John 6:26 Ye seek me,

Greek : 

Literal Verse: 

I am teaching you the real truth. You desire me not because you perceive signs [from God] but because you ate from the bread and you were satisfied.

KJV : 

Jhn 6:26 Verily, verily, I say unto you, Ye seek me, not because ye saw the miracles, but because ye did eat of the loaves, and were filled.

Interesting and Hidden Aspects: 

The word translated as "miracles" means "signs" or "signals." The word translated as "saw" means seeing with the mind's eyes.

Christ is referring to something here that I have commented on before: that no matter how big the miracle, people must choose to see it as a miracle, that is, a sign from God. There are always materialistic explanations for what we can see as miracle.

At the time of the miracle of the loaves and the fishes, the people there didn't notice that anything special was happening. All most people knew was that they were fed for free.

Out of this fact, it is natural that some people began to follow Jesus simply for a free meal. In an age where food was not as plentiful as it is in modern America, this is complete understandable.

Related Verses: 

Greek Vocabulary: 

Ἀμὴν ἀμὴν "Verily" is from amên (amen), which is from the Hebrew, meaning "truly", "of a truth," and "so be it." It has no history in Greek before the NT.

λέγω (1st sg pres ind act "I say" is from legô (lego) means "pick up", "choose for oneself", "pick out," and "count," but it used to mean "recount", "tell over", "say", "speak", "teach", "mean", "boast of", "tell of", "recite," nominate," and "command."

ὑμῖν, "You" is from humas (humas) and humôn (humon), which is a plural form of su the pronoun of the second person, "you."

ζητεῖτέ (2nd pl pres ind act) "Seek" is from zeteo, which means "to seek", "to inquire after", "to seek after", "to desire," and "to feel the want of."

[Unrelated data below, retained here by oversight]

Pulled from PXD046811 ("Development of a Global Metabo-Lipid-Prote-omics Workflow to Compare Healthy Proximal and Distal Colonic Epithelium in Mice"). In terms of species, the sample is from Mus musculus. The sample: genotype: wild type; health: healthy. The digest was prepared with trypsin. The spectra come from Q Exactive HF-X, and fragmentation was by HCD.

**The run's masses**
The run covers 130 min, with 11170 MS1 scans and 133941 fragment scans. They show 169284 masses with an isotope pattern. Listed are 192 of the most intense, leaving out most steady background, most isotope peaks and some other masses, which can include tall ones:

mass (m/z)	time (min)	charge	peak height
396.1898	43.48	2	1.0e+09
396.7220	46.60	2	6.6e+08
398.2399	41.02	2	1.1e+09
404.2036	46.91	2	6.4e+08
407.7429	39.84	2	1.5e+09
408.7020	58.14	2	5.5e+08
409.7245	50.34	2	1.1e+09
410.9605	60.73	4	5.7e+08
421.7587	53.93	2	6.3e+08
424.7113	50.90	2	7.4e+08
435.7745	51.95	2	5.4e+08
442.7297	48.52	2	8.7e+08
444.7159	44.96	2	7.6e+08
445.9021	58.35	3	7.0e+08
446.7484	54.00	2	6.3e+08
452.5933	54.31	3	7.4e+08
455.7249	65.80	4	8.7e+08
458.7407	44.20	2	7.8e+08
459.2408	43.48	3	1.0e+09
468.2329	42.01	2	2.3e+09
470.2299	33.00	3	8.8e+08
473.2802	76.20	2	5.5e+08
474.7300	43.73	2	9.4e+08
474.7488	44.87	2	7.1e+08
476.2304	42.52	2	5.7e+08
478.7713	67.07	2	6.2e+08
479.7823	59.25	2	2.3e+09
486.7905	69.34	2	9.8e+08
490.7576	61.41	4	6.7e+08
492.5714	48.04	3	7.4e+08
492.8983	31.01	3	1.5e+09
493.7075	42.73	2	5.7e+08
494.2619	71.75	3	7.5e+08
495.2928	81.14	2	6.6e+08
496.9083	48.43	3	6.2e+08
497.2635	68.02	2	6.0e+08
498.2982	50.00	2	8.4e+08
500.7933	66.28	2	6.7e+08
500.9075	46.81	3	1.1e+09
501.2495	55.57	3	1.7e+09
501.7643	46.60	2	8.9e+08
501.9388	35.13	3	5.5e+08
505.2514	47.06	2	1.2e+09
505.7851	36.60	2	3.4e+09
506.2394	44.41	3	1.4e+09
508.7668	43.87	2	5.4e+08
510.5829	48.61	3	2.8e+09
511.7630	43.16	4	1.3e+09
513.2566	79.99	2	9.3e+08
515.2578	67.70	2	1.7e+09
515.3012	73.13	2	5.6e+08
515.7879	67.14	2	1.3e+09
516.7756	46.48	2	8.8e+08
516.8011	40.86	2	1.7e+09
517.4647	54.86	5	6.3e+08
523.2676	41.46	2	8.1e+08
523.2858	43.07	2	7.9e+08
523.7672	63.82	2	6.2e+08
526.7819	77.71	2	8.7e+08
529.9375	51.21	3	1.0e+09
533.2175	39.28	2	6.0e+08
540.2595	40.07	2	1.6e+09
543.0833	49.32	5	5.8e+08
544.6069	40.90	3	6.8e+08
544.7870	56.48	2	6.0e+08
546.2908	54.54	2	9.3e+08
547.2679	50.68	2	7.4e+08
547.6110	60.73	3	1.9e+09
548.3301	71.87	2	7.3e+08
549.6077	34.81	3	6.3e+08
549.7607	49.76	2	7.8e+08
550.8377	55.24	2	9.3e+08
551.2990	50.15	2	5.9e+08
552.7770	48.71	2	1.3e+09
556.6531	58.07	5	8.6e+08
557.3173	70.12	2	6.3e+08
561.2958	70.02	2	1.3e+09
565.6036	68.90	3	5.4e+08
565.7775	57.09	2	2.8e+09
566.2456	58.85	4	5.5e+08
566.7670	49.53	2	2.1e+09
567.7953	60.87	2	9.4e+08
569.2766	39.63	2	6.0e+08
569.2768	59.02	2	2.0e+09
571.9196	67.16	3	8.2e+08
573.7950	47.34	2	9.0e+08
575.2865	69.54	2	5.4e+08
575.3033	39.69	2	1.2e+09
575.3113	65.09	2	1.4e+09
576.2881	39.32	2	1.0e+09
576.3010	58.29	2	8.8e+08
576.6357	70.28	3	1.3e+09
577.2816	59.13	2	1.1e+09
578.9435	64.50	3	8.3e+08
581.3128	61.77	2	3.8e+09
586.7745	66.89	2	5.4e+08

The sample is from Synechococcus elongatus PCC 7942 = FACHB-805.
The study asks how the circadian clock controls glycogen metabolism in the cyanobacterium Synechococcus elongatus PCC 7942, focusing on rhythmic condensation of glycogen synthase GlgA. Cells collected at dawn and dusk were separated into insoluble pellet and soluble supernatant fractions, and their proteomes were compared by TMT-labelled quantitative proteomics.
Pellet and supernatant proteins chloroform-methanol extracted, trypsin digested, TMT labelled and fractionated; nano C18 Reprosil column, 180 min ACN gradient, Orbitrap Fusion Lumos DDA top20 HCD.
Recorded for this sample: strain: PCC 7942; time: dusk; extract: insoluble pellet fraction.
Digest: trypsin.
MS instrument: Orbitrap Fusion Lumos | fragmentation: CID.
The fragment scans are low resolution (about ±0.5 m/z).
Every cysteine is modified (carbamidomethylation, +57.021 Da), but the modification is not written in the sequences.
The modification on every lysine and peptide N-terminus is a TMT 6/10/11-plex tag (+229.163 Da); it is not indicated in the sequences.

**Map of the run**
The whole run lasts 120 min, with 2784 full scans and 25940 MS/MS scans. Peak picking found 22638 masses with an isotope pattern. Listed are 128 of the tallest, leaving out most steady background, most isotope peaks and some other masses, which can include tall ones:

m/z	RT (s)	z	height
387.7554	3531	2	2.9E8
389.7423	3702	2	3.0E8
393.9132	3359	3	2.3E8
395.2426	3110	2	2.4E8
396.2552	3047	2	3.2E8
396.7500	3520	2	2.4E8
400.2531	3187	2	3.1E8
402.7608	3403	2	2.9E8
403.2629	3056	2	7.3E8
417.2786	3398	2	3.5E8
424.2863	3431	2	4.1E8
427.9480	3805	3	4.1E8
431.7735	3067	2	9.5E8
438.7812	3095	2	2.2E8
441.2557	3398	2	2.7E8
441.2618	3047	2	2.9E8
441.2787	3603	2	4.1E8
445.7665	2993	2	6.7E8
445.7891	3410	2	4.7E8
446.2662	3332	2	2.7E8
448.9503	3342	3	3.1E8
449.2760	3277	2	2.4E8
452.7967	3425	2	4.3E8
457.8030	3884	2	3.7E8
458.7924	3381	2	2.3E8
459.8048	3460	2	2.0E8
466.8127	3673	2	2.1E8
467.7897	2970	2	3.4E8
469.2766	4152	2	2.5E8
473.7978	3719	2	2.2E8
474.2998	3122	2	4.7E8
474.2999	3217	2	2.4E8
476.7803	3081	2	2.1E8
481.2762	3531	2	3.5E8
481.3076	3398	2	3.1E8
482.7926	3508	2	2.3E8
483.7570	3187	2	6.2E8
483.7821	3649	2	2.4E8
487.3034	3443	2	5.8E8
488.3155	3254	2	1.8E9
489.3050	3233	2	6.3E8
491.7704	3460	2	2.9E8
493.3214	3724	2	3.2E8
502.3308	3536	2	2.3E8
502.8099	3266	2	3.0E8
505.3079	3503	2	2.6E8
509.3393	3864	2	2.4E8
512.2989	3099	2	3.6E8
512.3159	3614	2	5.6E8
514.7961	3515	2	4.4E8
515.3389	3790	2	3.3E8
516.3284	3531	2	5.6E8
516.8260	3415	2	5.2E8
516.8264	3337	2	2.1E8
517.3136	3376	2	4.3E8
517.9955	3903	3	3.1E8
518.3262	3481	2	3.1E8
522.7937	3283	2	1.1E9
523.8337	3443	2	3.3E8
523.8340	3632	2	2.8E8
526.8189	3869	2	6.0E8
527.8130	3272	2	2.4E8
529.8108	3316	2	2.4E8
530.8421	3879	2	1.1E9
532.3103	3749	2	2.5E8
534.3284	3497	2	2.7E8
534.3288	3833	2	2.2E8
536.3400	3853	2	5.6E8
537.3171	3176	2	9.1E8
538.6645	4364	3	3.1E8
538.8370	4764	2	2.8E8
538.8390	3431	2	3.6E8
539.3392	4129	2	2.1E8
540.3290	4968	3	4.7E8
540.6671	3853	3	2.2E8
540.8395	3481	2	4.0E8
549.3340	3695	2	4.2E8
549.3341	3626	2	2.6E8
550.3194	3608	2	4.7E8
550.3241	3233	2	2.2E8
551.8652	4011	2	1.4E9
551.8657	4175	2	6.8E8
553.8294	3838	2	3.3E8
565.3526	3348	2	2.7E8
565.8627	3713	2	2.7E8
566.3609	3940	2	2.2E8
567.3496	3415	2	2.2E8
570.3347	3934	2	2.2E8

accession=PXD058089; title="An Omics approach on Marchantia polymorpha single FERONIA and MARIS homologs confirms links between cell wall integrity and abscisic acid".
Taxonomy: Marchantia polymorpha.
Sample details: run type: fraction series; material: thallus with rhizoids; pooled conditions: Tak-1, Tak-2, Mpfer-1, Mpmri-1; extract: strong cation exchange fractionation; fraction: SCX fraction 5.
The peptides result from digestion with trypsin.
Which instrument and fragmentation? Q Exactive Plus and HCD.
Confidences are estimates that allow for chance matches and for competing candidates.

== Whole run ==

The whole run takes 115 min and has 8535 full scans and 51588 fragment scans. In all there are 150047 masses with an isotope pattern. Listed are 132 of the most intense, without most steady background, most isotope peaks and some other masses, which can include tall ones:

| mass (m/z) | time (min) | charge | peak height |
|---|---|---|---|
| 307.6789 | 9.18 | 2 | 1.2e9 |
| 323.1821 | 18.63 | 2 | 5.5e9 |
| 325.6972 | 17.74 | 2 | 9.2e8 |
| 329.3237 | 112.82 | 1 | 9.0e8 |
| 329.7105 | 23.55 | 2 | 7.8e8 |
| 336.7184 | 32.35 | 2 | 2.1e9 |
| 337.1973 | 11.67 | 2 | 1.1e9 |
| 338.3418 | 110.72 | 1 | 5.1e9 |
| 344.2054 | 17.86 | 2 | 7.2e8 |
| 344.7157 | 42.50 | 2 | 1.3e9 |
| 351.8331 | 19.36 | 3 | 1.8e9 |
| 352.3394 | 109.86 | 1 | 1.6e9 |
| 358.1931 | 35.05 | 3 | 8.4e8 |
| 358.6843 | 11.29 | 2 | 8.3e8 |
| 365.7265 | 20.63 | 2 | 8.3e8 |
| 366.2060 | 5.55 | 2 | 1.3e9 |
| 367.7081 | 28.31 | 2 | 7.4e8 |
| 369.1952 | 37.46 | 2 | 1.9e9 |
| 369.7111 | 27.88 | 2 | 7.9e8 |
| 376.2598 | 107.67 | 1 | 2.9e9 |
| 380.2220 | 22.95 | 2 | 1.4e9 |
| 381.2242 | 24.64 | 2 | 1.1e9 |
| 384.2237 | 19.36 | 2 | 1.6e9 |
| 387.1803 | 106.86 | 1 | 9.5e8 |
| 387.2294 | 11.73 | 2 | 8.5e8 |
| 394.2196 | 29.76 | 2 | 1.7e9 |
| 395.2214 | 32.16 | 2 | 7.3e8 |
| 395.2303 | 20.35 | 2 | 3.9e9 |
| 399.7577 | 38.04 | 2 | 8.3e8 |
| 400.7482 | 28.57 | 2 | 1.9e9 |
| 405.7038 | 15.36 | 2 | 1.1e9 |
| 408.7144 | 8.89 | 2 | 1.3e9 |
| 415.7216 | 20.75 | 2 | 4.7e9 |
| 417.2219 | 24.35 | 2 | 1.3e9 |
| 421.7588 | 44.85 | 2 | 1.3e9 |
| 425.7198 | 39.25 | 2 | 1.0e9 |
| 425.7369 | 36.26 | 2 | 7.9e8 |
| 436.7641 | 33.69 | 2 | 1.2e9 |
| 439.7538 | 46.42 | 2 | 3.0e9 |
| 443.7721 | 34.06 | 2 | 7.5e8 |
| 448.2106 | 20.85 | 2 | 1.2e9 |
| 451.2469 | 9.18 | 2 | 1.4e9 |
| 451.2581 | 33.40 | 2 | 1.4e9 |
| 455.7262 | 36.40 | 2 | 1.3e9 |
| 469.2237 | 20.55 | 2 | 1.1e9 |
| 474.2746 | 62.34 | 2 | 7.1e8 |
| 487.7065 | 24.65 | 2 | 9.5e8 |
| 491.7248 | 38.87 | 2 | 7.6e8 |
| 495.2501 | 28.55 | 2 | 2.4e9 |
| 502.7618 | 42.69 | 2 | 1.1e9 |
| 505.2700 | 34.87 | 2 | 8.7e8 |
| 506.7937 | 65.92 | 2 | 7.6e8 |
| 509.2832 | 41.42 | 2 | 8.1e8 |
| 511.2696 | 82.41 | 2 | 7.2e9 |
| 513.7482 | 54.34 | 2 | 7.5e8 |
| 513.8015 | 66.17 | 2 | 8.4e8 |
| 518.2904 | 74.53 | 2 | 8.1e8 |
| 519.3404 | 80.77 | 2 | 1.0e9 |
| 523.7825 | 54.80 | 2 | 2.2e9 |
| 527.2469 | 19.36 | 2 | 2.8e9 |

με "Me" is from eme, which means "I", "me", and "my".

οὐχ "Not" is from οὐ ou which is the negative adverb for facts and statements, negating both single words and sentences. The other negative adverb, μή applies to will and thought; οὐ denies, μή rejects; οὐ is absolute, μή relative; οὐ objective, μή subjective.

ὅτι "Because" is from hoti (hoti), which introduces a statement of fact "with regard to the fact that", "seeing that," and acts as a causal adverb meaning "for what", "because", "since," and "wherefore."

εἴδετε (2nd pl aor ind act "You saw" is from (eido) which means "to see", "to examine", "to perceive", "to behold", "to know how to do", "to see with the mind's eye," and "to know."

σημεῖα "Miracles" is from semeion, which means "mark [by which things are known]", "sign [of the future]", "sign from the gods", "signal [to do things]," and "standard [flag]."

ἀλλ᾽ "But" is from alla (alla), which means "otherwise", "but", "still", "at least", "except", "yet," nevertheless", "rather", "moreover," and "nay." It denotes an exception or a simple opposition.

ὅτι "Because" is from hoti (hoti), which introduces a statement of fact "with regard to the fact that", "seeing that," and acts as a causal adverb meaning "for what", "because", "since," and "wherefore."

ἐφάγετε (2nd pl aor ind) "To eat" is from esthiô (esthio), which means "to eat", "devour", "fret", "vex," and to "take in one's mouth." It is also a metaphor for decay and erosion.

ἐκ "Of" is from ek, which means "out of", "from", "by," and "away from."

τῶν ἄρτων"Loaves" is from artos (artos), which means specifically a "cake of whole wheat bread," and generally "loaf," and "bread."

καὶ "And" is from kai, which is the conjunction joining phrases and clauses, "and," or "but." After words implying sameness, "as" (the same opinion as you). Used in series, joins positive with negative "Not only...but also." Also used to give emphasis, "even", "also," and "just."

ἐχορτάσθητε: (2nd pl aor ind pass) "Were filled" is from chortazô (chortazo), which means "feed", "fatten" and "to eat their fill."